Her seeming eagerness to cross party lines — and in particular to work with once-determined enemies of her husband — stands in sharp contrast to the animosity Mrs. Clinton displayed toward the conservative movement at points in her husband's tenure, like the time she identified a "vast, right-wing conspiracy" as the driving force against the Clinton administration.

Senator Tom Harkin, Democrat of Iowa, said that Mrs. Clinton's alliances with Republicans like Mr. Gingrich, Mr. Lott and Mr. DeLay — all driving forces behind impeachment — "seem a little odd."

"Maybe she's in a mood to forget and forgive," Mr. Harkin said in an interview in the Capitol. "Everyone's got their own thing around here."

At a minimum, her bridge-building is viewed with suspicion and even disdain among the most liberal members of her party — voters who are already irate with Democrats for not being more aggressive in confronting the Bush administration and Congressional Republicans on the war in Iraq and other matters.

"My feeling is, in general, too many Democratic politicians these days fear being associated with their own party, and that that is both a tragedy and pathetic," said David Sirota, who is a liberal political strategist.

"Now I want to be clear: I am not necessarily saying Hillary Clinton is that," Mr. Sirota said. "But the moves raise questions about what kind of image she's trying to create for herself." Working so frequently with conservative Republicans, he said, "legitimizes right-wing Republican politics."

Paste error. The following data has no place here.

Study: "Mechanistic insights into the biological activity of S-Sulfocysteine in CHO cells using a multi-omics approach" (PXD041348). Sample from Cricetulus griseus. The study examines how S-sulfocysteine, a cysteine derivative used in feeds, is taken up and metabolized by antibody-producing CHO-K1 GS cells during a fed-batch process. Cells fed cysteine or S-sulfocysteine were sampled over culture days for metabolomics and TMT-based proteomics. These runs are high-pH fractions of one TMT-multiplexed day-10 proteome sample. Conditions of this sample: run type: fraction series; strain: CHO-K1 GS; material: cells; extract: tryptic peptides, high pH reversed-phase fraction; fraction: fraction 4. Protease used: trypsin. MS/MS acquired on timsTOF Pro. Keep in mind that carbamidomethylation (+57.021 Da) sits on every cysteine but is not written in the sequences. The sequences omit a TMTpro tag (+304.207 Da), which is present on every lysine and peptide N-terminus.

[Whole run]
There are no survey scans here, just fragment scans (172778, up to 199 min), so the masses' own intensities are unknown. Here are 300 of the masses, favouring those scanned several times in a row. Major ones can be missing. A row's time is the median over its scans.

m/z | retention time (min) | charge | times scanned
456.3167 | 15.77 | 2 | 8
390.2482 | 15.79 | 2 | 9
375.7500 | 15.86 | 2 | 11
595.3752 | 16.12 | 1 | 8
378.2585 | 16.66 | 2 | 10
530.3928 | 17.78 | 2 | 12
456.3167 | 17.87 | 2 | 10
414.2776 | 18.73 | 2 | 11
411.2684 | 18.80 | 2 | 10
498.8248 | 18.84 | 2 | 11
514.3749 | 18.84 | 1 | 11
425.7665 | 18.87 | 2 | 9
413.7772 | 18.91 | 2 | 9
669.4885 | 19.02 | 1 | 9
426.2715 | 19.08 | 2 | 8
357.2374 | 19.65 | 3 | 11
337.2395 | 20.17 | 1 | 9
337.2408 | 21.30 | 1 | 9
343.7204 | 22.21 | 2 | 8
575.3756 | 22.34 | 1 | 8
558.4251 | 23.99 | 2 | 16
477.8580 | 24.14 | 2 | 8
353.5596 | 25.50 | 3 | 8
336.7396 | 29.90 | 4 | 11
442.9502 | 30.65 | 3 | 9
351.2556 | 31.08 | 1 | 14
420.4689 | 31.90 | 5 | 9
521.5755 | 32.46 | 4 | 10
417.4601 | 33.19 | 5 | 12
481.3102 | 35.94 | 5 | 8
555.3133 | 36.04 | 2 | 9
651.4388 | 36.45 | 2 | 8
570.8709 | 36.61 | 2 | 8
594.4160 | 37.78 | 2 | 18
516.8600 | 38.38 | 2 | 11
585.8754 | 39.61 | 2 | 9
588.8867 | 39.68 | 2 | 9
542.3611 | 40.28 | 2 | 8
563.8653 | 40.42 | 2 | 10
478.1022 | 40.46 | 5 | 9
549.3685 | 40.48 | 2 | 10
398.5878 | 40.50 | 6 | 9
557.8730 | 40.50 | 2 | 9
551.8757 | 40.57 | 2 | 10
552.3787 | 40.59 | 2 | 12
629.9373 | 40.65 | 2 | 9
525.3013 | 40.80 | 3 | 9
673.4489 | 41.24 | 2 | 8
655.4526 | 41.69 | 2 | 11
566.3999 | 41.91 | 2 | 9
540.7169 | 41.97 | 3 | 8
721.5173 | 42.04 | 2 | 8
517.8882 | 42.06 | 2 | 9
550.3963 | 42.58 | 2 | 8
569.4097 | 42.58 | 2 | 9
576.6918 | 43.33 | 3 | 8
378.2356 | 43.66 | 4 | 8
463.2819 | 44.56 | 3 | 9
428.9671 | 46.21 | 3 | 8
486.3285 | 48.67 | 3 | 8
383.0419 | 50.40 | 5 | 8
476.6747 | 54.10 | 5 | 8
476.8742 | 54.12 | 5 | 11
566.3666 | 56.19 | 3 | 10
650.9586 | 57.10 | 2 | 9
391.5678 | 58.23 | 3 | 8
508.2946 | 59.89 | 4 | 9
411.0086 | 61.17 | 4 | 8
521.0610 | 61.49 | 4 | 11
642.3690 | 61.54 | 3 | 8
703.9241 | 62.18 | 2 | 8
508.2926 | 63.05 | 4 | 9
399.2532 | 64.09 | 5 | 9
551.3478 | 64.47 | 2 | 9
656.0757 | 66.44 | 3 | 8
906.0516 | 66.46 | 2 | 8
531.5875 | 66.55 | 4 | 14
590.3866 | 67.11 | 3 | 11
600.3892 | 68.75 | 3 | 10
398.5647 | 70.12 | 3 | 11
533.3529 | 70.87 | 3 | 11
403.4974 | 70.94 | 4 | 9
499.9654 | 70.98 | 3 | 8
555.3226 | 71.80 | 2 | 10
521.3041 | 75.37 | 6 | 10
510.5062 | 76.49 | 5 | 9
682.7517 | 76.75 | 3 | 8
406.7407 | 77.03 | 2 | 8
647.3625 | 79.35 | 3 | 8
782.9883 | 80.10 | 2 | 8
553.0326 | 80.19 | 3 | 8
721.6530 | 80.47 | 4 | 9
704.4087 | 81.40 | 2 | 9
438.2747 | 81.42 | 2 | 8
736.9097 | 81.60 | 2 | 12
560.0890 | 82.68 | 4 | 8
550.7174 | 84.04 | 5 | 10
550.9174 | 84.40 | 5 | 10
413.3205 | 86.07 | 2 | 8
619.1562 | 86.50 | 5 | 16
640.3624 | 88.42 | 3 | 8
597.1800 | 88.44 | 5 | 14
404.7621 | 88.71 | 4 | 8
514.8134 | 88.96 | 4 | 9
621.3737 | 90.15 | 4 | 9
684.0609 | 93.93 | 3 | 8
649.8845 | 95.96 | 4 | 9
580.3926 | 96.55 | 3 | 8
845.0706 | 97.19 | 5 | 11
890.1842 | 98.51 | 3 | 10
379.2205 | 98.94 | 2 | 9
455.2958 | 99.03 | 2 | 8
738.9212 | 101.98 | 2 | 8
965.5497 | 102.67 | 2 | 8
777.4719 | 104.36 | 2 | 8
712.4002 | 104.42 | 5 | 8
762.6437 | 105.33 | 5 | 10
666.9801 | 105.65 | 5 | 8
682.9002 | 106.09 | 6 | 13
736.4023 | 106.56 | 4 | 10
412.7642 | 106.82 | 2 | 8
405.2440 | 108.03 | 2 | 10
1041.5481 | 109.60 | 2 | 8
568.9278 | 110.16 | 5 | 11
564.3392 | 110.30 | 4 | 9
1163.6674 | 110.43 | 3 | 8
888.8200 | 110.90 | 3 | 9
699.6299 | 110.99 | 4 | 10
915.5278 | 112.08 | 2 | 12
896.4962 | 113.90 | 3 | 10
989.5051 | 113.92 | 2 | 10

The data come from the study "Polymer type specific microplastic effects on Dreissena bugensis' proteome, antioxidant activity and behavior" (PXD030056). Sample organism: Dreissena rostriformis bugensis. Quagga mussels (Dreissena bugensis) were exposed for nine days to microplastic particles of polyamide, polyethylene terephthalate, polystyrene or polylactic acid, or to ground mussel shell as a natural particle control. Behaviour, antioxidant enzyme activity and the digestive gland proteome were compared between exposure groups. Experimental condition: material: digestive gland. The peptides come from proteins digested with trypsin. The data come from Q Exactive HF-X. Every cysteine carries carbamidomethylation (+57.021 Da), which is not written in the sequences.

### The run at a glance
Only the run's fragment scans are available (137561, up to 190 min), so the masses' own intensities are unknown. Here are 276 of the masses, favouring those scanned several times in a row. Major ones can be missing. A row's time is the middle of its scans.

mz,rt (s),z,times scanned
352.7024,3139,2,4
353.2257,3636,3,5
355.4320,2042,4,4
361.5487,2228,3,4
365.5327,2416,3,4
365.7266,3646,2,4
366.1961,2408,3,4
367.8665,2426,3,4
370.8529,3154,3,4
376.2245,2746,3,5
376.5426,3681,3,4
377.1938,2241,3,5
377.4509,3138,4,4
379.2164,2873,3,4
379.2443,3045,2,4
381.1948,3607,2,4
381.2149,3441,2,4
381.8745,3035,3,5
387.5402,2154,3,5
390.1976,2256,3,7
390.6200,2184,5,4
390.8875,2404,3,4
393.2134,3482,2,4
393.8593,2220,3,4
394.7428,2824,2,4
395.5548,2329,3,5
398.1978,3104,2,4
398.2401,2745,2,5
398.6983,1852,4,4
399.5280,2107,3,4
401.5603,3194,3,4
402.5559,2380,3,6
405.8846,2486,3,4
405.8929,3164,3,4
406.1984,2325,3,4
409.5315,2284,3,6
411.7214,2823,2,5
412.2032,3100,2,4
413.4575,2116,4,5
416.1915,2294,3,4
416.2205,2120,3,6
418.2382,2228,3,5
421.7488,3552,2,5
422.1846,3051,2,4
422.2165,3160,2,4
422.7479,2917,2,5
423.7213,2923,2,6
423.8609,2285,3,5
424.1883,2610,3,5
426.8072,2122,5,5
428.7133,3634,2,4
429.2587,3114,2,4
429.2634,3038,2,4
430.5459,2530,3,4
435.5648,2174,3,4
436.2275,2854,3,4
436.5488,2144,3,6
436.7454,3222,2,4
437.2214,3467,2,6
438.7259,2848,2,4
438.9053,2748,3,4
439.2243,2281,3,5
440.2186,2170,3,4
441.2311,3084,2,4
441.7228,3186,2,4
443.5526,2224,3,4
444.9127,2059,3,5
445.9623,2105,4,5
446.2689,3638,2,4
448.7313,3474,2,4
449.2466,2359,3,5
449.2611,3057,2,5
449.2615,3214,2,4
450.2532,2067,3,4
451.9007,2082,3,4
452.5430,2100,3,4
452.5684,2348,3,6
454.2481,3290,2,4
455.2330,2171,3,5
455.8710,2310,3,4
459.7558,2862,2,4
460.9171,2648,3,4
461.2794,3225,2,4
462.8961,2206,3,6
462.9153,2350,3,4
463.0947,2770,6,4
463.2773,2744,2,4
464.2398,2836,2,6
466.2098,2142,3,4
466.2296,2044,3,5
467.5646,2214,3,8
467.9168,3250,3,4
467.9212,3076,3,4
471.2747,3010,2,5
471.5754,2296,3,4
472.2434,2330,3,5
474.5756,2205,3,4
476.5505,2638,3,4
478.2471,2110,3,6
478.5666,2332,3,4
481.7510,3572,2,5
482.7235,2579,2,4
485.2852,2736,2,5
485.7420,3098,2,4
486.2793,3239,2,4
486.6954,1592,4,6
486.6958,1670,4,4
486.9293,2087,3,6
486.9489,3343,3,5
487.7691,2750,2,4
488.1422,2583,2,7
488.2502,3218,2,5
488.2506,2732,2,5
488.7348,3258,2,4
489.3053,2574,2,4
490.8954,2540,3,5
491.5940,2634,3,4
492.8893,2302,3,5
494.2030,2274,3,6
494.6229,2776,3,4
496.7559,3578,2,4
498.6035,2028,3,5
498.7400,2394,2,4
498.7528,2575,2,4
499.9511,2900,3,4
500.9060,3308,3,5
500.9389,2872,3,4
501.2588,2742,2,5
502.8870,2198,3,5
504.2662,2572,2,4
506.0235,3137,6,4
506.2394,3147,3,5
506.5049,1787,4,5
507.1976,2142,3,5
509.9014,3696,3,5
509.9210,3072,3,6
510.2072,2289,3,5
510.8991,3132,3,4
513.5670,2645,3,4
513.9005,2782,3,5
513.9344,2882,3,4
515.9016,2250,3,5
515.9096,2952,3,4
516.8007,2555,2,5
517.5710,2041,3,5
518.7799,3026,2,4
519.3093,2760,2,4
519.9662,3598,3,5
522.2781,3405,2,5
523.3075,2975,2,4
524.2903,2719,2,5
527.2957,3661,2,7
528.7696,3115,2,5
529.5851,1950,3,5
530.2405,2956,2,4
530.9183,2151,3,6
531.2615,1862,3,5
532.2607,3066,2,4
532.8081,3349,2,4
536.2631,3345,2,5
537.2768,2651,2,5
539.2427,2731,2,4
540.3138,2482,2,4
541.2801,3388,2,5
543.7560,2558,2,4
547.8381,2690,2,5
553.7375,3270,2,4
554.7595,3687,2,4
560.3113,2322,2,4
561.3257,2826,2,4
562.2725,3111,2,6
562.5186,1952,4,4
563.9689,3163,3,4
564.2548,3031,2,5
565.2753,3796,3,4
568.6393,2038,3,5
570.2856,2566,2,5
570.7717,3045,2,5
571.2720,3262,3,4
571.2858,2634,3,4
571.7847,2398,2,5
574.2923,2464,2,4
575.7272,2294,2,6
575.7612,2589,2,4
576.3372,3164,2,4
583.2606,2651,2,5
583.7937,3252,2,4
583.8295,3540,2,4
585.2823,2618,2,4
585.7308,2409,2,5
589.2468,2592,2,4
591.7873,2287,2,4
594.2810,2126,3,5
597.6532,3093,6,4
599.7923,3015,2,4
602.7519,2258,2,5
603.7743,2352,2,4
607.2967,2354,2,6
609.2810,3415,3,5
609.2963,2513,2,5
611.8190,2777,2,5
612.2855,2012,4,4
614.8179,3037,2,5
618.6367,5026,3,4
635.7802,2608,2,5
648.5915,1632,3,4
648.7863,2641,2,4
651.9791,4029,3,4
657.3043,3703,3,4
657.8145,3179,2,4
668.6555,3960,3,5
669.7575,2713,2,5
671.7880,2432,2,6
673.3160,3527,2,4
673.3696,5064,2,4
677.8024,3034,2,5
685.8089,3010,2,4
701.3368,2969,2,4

For all that she is eager to draw attention to them, Mrs. Clinton's alliances with Republicans appear to be more tactical than evidence of any fundamental ideological shift.

She has voted with Democrats more than 95 percent of the time since taking office, according to Congressional Quarterly.

That makes her slightly more faithful to the party line than Senator Russell Feingold of Wisconsin, a critic of the war in Iraq, who is sometimes mentioned as a Democrat who could run as a liberal alternative to Mrs. Clinton if she seeks the presidency in 2008.

If the alliances are strange coming from Mrs. Clinton, they are perhaps stranger for some Republicans whose constituents are considered to be among the "anti-Hillary" base.

When Mrs. Clinton first won office, Mr. Lott, the Mississippi Republican, welcomed her to town by warning: "I'll tell you one thing: when this Hillary gets to the Senate, if she does — maybe lightning will strike and she won't — she will be one of 100, and we won't let her forget it."

Now, he is an occasional Clinton ally. In the wake of Hurricane Katrina, when his state was devastated by the storm, Mr. Lott teamed up with Mrs. Clinton (and other Democrats) in arguing that FEMA should be taken out of the Department of Homeland Security and restored as an independent agency. He conceded that the alliance was unexpected.

"This is a weird place," said a laughing Mr. Lott, who was the Republican majority leader in the Senate during the impeachment trial.

No less weird is Mrs. Clinton's alliance with Mr. Gingrich, who a decade ago made undermining the Clintons a chief priority. When Mrs. Clinton ran in 2000, she used Mr. Gingrich as her whipping boy, accusing her rival, Rick A. Lazio, of having been a Gingrich ally.

Appearing at the National Press Club with Mr. Gingrich last summer on one of their joint projects, Mrs. Clinton acknowledged that it might come as "a little bit of a shock" to some witnesses who remembered their history.

Her pairing with Mr. Graham was also awkward at first. It began three years ago when Mr. Graham invited a large group of senators, including Mrs. Clinton, to join him at a news conference to demand broader health benefits for National Guard members and reservists.

"She was the only one to show up," Mr. Graham recalled. "I felt weird, and I think she did too. The history is what it is. So I felt uncomfortable. But once we got into the news conference it flowed well, and I think we complemented each other, and we chose at that moment not to let history define us."